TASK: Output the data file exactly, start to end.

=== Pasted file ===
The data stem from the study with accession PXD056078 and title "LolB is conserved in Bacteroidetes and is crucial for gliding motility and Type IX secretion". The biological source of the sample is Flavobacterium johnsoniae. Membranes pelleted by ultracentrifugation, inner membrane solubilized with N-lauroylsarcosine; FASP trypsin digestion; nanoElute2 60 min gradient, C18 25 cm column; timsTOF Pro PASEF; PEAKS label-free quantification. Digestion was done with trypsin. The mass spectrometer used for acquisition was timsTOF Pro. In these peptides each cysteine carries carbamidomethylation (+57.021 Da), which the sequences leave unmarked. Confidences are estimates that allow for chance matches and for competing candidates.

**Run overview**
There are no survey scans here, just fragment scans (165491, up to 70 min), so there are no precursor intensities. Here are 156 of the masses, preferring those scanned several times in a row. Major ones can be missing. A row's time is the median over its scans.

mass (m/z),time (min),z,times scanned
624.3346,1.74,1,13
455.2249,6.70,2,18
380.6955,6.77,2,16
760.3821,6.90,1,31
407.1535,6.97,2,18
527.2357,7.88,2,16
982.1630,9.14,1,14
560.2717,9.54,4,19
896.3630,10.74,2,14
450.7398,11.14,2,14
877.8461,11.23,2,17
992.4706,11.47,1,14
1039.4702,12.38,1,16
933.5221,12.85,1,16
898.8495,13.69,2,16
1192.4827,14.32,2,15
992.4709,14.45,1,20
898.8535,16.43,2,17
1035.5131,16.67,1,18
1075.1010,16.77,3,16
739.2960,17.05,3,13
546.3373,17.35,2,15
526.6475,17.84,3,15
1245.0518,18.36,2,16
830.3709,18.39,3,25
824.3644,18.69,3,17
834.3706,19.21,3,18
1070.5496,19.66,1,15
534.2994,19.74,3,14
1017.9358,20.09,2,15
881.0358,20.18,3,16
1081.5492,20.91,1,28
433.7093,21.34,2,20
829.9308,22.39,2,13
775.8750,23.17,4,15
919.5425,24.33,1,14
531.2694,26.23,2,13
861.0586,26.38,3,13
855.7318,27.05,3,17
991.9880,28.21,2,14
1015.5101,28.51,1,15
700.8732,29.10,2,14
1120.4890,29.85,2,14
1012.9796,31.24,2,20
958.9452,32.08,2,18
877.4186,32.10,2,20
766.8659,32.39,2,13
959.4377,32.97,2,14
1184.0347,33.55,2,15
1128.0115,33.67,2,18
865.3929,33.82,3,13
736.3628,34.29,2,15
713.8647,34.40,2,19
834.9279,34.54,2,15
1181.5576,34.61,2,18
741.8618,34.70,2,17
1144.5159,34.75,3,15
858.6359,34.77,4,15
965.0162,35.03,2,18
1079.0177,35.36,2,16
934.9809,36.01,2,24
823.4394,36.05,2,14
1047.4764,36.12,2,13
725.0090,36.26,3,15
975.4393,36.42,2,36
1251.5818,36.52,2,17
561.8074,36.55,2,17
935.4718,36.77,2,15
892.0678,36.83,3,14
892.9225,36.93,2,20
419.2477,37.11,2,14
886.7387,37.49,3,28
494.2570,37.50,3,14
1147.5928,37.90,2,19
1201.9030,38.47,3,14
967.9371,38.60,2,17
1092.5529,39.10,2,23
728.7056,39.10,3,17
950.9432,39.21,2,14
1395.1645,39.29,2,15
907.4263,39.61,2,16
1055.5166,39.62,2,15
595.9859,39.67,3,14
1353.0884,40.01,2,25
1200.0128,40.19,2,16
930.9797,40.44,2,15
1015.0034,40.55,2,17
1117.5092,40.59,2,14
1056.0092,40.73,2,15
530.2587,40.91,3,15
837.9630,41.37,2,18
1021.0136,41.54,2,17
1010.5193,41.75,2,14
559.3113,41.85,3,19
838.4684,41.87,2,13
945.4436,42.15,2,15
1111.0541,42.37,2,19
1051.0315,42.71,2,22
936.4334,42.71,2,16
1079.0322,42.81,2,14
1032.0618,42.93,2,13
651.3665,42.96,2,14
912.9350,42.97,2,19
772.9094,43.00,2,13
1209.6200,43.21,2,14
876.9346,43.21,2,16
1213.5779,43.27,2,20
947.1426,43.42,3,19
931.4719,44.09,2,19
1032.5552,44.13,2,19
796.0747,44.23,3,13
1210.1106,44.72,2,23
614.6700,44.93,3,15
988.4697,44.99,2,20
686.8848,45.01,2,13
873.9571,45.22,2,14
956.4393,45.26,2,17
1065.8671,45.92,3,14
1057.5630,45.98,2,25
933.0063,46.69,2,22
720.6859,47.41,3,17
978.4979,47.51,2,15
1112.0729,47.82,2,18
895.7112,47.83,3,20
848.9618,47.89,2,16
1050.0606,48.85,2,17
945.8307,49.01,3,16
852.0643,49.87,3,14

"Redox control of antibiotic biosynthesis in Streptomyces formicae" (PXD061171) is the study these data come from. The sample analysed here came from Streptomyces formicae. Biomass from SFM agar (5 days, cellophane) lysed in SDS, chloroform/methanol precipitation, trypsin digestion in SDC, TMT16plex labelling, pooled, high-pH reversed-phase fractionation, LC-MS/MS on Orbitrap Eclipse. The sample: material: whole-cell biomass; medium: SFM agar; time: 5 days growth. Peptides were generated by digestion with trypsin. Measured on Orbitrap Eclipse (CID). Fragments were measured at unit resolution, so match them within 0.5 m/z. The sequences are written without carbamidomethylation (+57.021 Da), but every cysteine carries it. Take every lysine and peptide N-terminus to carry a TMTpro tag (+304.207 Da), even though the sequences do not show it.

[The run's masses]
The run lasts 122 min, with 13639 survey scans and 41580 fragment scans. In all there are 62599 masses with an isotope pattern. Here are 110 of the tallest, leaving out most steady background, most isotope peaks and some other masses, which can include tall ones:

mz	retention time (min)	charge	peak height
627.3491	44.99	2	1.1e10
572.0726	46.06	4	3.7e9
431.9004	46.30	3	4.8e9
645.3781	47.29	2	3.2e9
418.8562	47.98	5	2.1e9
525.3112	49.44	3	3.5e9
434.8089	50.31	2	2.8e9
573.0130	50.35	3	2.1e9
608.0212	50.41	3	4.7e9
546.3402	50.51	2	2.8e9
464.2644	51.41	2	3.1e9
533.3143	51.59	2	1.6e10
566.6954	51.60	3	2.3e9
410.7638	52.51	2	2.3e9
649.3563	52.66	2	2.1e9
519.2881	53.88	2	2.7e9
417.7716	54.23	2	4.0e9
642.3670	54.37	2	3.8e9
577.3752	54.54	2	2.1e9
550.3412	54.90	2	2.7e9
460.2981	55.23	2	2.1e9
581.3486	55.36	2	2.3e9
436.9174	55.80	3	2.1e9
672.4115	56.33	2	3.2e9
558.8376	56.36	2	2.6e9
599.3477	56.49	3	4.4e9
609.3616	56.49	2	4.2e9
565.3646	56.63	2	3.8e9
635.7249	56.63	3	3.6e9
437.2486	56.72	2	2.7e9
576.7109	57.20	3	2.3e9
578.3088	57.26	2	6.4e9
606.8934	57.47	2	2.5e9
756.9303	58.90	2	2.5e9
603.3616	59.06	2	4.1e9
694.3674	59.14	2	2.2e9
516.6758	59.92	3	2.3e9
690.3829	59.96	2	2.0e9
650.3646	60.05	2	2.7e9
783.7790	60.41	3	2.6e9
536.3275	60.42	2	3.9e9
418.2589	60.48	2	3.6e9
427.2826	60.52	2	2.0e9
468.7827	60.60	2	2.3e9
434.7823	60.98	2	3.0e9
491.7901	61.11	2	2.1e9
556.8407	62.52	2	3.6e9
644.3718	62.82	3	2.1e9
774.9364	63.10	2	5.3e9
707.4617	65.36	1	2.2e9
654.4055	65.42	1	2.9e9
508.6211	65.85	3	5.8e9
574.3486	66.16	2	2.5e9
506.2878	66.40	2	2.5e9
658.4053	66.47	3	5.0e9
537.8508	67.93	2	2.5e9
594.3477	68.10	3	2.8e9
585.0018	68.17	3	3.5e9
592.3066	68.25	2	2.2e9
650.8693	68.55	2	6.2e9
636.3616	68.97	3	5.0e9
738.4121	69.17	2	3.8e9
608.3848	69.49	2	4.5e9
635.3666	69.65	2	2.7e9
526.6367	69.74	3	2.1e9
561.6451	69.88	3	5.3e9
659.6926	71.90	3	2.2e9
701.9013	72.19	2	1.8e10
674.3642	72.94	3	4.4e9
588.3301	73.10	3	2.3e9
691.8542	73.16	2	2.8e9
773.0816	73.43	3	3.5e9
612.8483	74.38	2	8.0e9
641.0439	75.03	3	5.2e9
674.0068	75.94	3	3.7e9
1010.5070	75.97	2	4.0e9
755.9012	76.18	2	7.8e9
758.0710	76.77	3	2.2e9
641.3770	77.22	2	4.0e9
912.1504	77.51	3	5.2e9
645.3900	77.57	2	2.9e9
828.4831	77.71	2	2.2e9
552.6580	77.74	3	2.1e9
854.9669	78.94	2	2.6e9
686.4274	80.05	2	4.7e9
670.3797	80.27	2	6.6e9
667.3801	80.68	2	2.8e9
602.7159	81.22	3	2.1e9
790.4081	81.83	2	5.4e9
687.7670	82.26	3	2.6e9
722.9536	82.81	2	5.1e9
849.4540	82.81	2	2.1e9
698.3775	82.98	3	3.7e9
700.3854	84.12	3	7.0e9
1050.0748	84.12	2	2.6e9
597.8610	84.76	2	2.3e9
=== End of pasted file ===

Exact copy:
The data stem from the study with accession PXD056078 and title "LolB is conserved in Bacteroidetes and is crucial for gliding motility and Type IX secretion". The biological source of the sample is Flavobacterium johnsoniae. Membranes pelleted by ultracentrifugation, inner membrane solubilized with N-lauroylsarcosine; FASP trypsin digestion; nanoElute2 60 min gradient, C18 25 cm column; timsTOF Pro PASEF; PEAKS label-free quantification. Digestion was done with trypsin. The mass spectrometer used for acquisition was timsTOF Pro. In these peptides each cysteine carries carbamidomethylation (+57.021 Da), which the sequences leave unmarked. Confidences are estimates that allow for chance matches and for competing candidates.

**Run overview**
There are no survey scans here, just fragment scans (165491, up to 70 min), so there are no precursor intensities. Here are 156 of the masses, preferring those scanned several times in a row. Major ones can be missing. A row's time is the median over its scans.

mass (m/z),time (min),z,times scanned
624.3346,1.74,1,13
455.2249,6.70,2,18
380.6955,6.77,2,16
760.3821,6.90,1,31
407.1535,6.97,2,18
527.2357,7.88,2,16
982.1630,9.14,1,14
560.2717,9.54,4,19
896.3630,10.74,2,14
450.7398,11.14,2,14
877.8461,11.23,2,17
992.4706,11.47,1,14
1039.4702,12.38,1,16
933.5221,12.85,1,16
898.8495,13.69,2,16
1192.4827,14.32,2,15
992.4709,14.45,1,20
898.8535,16.43,2,17
1035.5131,16.67,1,18
1075.1010,16.77,3,16
739.2960,17.05,3,13
546.3373,17.35,2,15
526.6475,17.84,3,15
1245.0518,18.36,2,16
830.3709,18.39,3,25
824.3644,18.69,3,17
834.3706,19.21,3,18
1070.5496,19.66,1,15
534.2994,19.74,3,14
1017.9358,20.09,2,15
881.0358,20.18,3,16
1081.5492,20.91,1,28
433.7093,21.34,2,20
829.9308,22.39,2,13
775.8750,23.17,4,15
919.5425,24.33,1,14
531.2694,26.23,2,13
861.0586,26.38,3,13
855.7318,27.05,3,17
991.9880,28.21,2,14
1015.5101,28.51,1,15
700.8732,29.10,2,14
1120.4890,29.85,2,14
1012.9796,31.24,2,20
958.9452,32.08,2,18
877.4186,32.10,2,20
766.8659,32.39,2,13
959.4377,32.97,2,14
1184.0347,33.55,2,15
1128.0115,33.67,2,18
865.3929,33.82,3,13
736.3628,34.29,2,15
713.8647,34.40,2,19
834.9279,34.54,2,15
1181.5576,34.61,2,18
741.8618,34.70,2,17
1144.5159,34.75,3,15
858.6359,34.77,4,15
965.0162,35.03,2,18
1079.0177,35.36,2,16
934.9809,36.01,2,24
823.4394,36.05,2,14
1047.4764,36.12,2,13
725.0090,36.26,3,15
975.4393,36.42,2,36
1251.5818,36.52,2,17
561.8074,36.55,2,17
935.4718,36.77,2,15
892.0678,36.83,3,14
892.9225,36.93,2,20
419.2477,37.11,2,14
886.7387,37.49,3,28
494.2570,37.50,3,14
1147.5928,37.90,2,19
1201.9030,38.47,3,14
967.9371,38.60,2,17
1092.5529,39.10,2,23
728.7056,39.10,3,17
950.9432,39.21,2,14
1395.1645,39.29,2,15
907.4263,39.61,2,16
1055.5166,39.62,2,15
595.9859,39.67,3,14
1353.0884,40.01,2,25
1200.0128,40.19,2,16
930.9797,40.44,2,15
1015.0034,40.55,2,17
1117.5092,40.59,2,14
1056.0092,40.73,2,15
530.2587,40.91,3,15
837.9630,41.37,2,18
1021.0136,41.54,2,17
1010.5193,41.75,2,14
559.3113,41.85,3,19
838.4684,41.87,2,13
945.4436,42.15,2,15
1111.0541,42.37,2,19
1051.0315,42.71,2,22
936.4334,42.71,2,16
1079.0322,42.81,2,14
1032.0618,42.93,2,13
651.3665,42.96,2,14
912.9350,42.97,2,19
772.9094,43.00,2,13
1209.6200,43.21,2,14
876.9346,43.21,2,16
1213.5779,43.27,2,20
947.1426,43.42,3,19
931.4719,44.09,2,19
1032.5552,44.13,2,19
796.0747,44.23,3,13
1210.1106,44.72,2,23
614.6700,44.93,3,15
988.4697,44.99,2,20
686.8848,45.01,2,13
873.9571,45.22,2,14
956.4393,45.26,2,17
1065.8671,45.92,3,14
1057.5630,45.98,2,25
933.0063,46.69,2,22
720.6859,47.41,3,17
978.4979,47.51,2,15
1112.0729,47.82,2,18
895.7112,47.83,3,20
848.9618,47.89,2,16
1050.0606,48.85,2,17
945.8307,49.01,3,16
852.0643,49.87,3,14

"Redox control of antibiotic biosynthesis in Streptomyces formicae" (PXD061171) is the study these data come from. The sample analysed here came from Streptomyces formicae. Biomass from SFM agar (5 days, cellophane) lysed in SDS, chloroform/methanol precipitation, trypsin digestion in SDC, TMT16plex labelling, pooled, high-pH reversed-phase fractionation, LC-MS/MS on Orbitrap Eclipse. The sample: material: whole-cell biomass; medium: SFM agar; time: 5 days growth. Peptides were generated by digestion with trypsin. Measured on Orbitrap Eclipse (CID). Fragments were measured at unit resolution, so match them within 0.5 m/z. The sequences are written without carbamidomethylation (+57.021 Da), but every cysteine carries it. Take every lysine and peptide N-terminus to carry a TMTpro tag (+304.207 Da), even though the sequences do not show it.

[The run's masses]
The run lasts 122 min, with 13639 survey scans and 41580 fragment scans. In all there are 62599 masses with an isotope pattern. Here are 110 of the tallest, leaving out most steady background, most isotope peaks and some other masses, which can include tall ones:

mz	retention time (min)	charge	peak height
627.3491	44.99	2	1.1e10
572.0726	46.06	4	3.7e9
431.9004	46.30	3	4.8e9
645.3781	47.29	2	3.2e9
418.8562	47.98	5	2.1e9
525.3112	49.44	3	3.5e9
434.8089	50.31	2	2.8e9
573.0130	50.35	3	2.1e9
608.0212	50.41	3	4.7e9
546.3402	50.51	2	2.8e9
464.2644	51.41	2	3.1e9
533.3143	51.59	2	1.6e10
566.6954	51.60	3	2.3e9
410.7638	52.51	2	2.3e9
649.3563	52.66	2	2.1e9
519.2881	53.88	2	2.7e9
417.7716	54.23	2	4.0e9
642.3670	54.37	2	3.8e9
577.3752	54.54	2	2.1e9
550.3412	54.90	2	2.7e9
460.2981	55.23	2	2.1e9
581.3486	55.36	2	2.3e9
436.9174	55.80	3	2.1e9
672.4115	56.33	2	3.2e9
558.8376	56.36	2	2.6e9
599.3477	56.49	3	4.4e9
609.3616	56.49	2	4.2e9
565.3646	56.63	2	3.8e9
635.7249	56.63	3	3.6e9
437.2486	56.72	2	2.7e9
576.7109	57.20	3	2.3e9
578.3088	57.26	2	6.4e9
606.8934	57.47	2	2.5e9
756.9303	58.90	2	2.5e9
603.3616	59.06	2	4.1e9
694.3674	59.14	2	2.2e9
516.6758	59.92	3	2.3e9
690.3829	59.96	2	2.0e9
650.3646	60.05	2	2.7e9
783.7790	60.41	3	2.6e9
536.3275	60.42	2	3.9e9
418.2589	60.48	2	3.6e9
427.2826	60.52	2	2.0e9
468.7827	60.60	2	2.3e9
434.7823	60.98	2	3.0e9
491.7901	61.11	2	2.1e9
556.8407	62.52	2	3.6e9
644.3718	62.82	3	2.1e9
774.9364	63.10	2	5.3e9
707.4617	65.36	1	2.2e9
654.4055	65.42	1	2.9e9
508.6211	65.85	3	5.8e9
574.3486	66.16	2	2.5e9
506.2878	66.40	2	2.5e9
658.4053	66.47	3	5.0e9
537.8508	67.93	2	2.5e9
594.3477	68.10	3	2.8e9
585.0018	68.17	3	3.5e9
592.3066	68.25	2	2.2e9
650.8693	68.55	2	6.2e9
636.3616	68.97	3	5.0e9
738.4121	69.17	2	3.8e9
608.3848	69.49	2	4.5e9
635.3666	69.65	2	2.7e9
526.6367	69.74	3	2.1e9
561.6451	69.88	3	5.3e9
659.6926	71.90	3	2.2e9
701.9013	72.19	2	1.8e10
674.3642	72.94	3	4.4e9
588.3301	73.10	3	2.3e9
691.8542	73.16	2	2.8e9
773.0816	73.43	3	3.5e9
612.8483	74.38	2	8.0e9
641.0439	75.03	3	5.2e9
674.0068	75.94	3	3.7e9
1010.5070	75.97	2	4.0e9
755.9012	76.18	2	7.8e9
758.0710	76.77	3	2.2e9
641.3770	77.22	2	4.0e9
912.1504	77.51	3	5.2e9
645.3900	77.57	2	2.9e9
828.4831	77.71	2	2.2e9
552.6580	77.74	3	2.1e9
854.9669	78.94	2	2.6e9
686.4274	80.05	2	4.7e9
670.3797	80.27	2	6.6e9
667.3801	80.68	2	2.8e9
602.7159	81.22	3	2.1e9
790.4081	81.83	2	5.4e9
687.7670	82.26	3	2.6e9
722.9536	82.81	2	5.1e9
849.4540	82.81	2	2.1e9
698.3775	82.98	3	3.7e9
700.3854	84.12	3	7.0e9
1050.0748	84.12	2	2.6e9
597.8610	84.76	2	2.3e9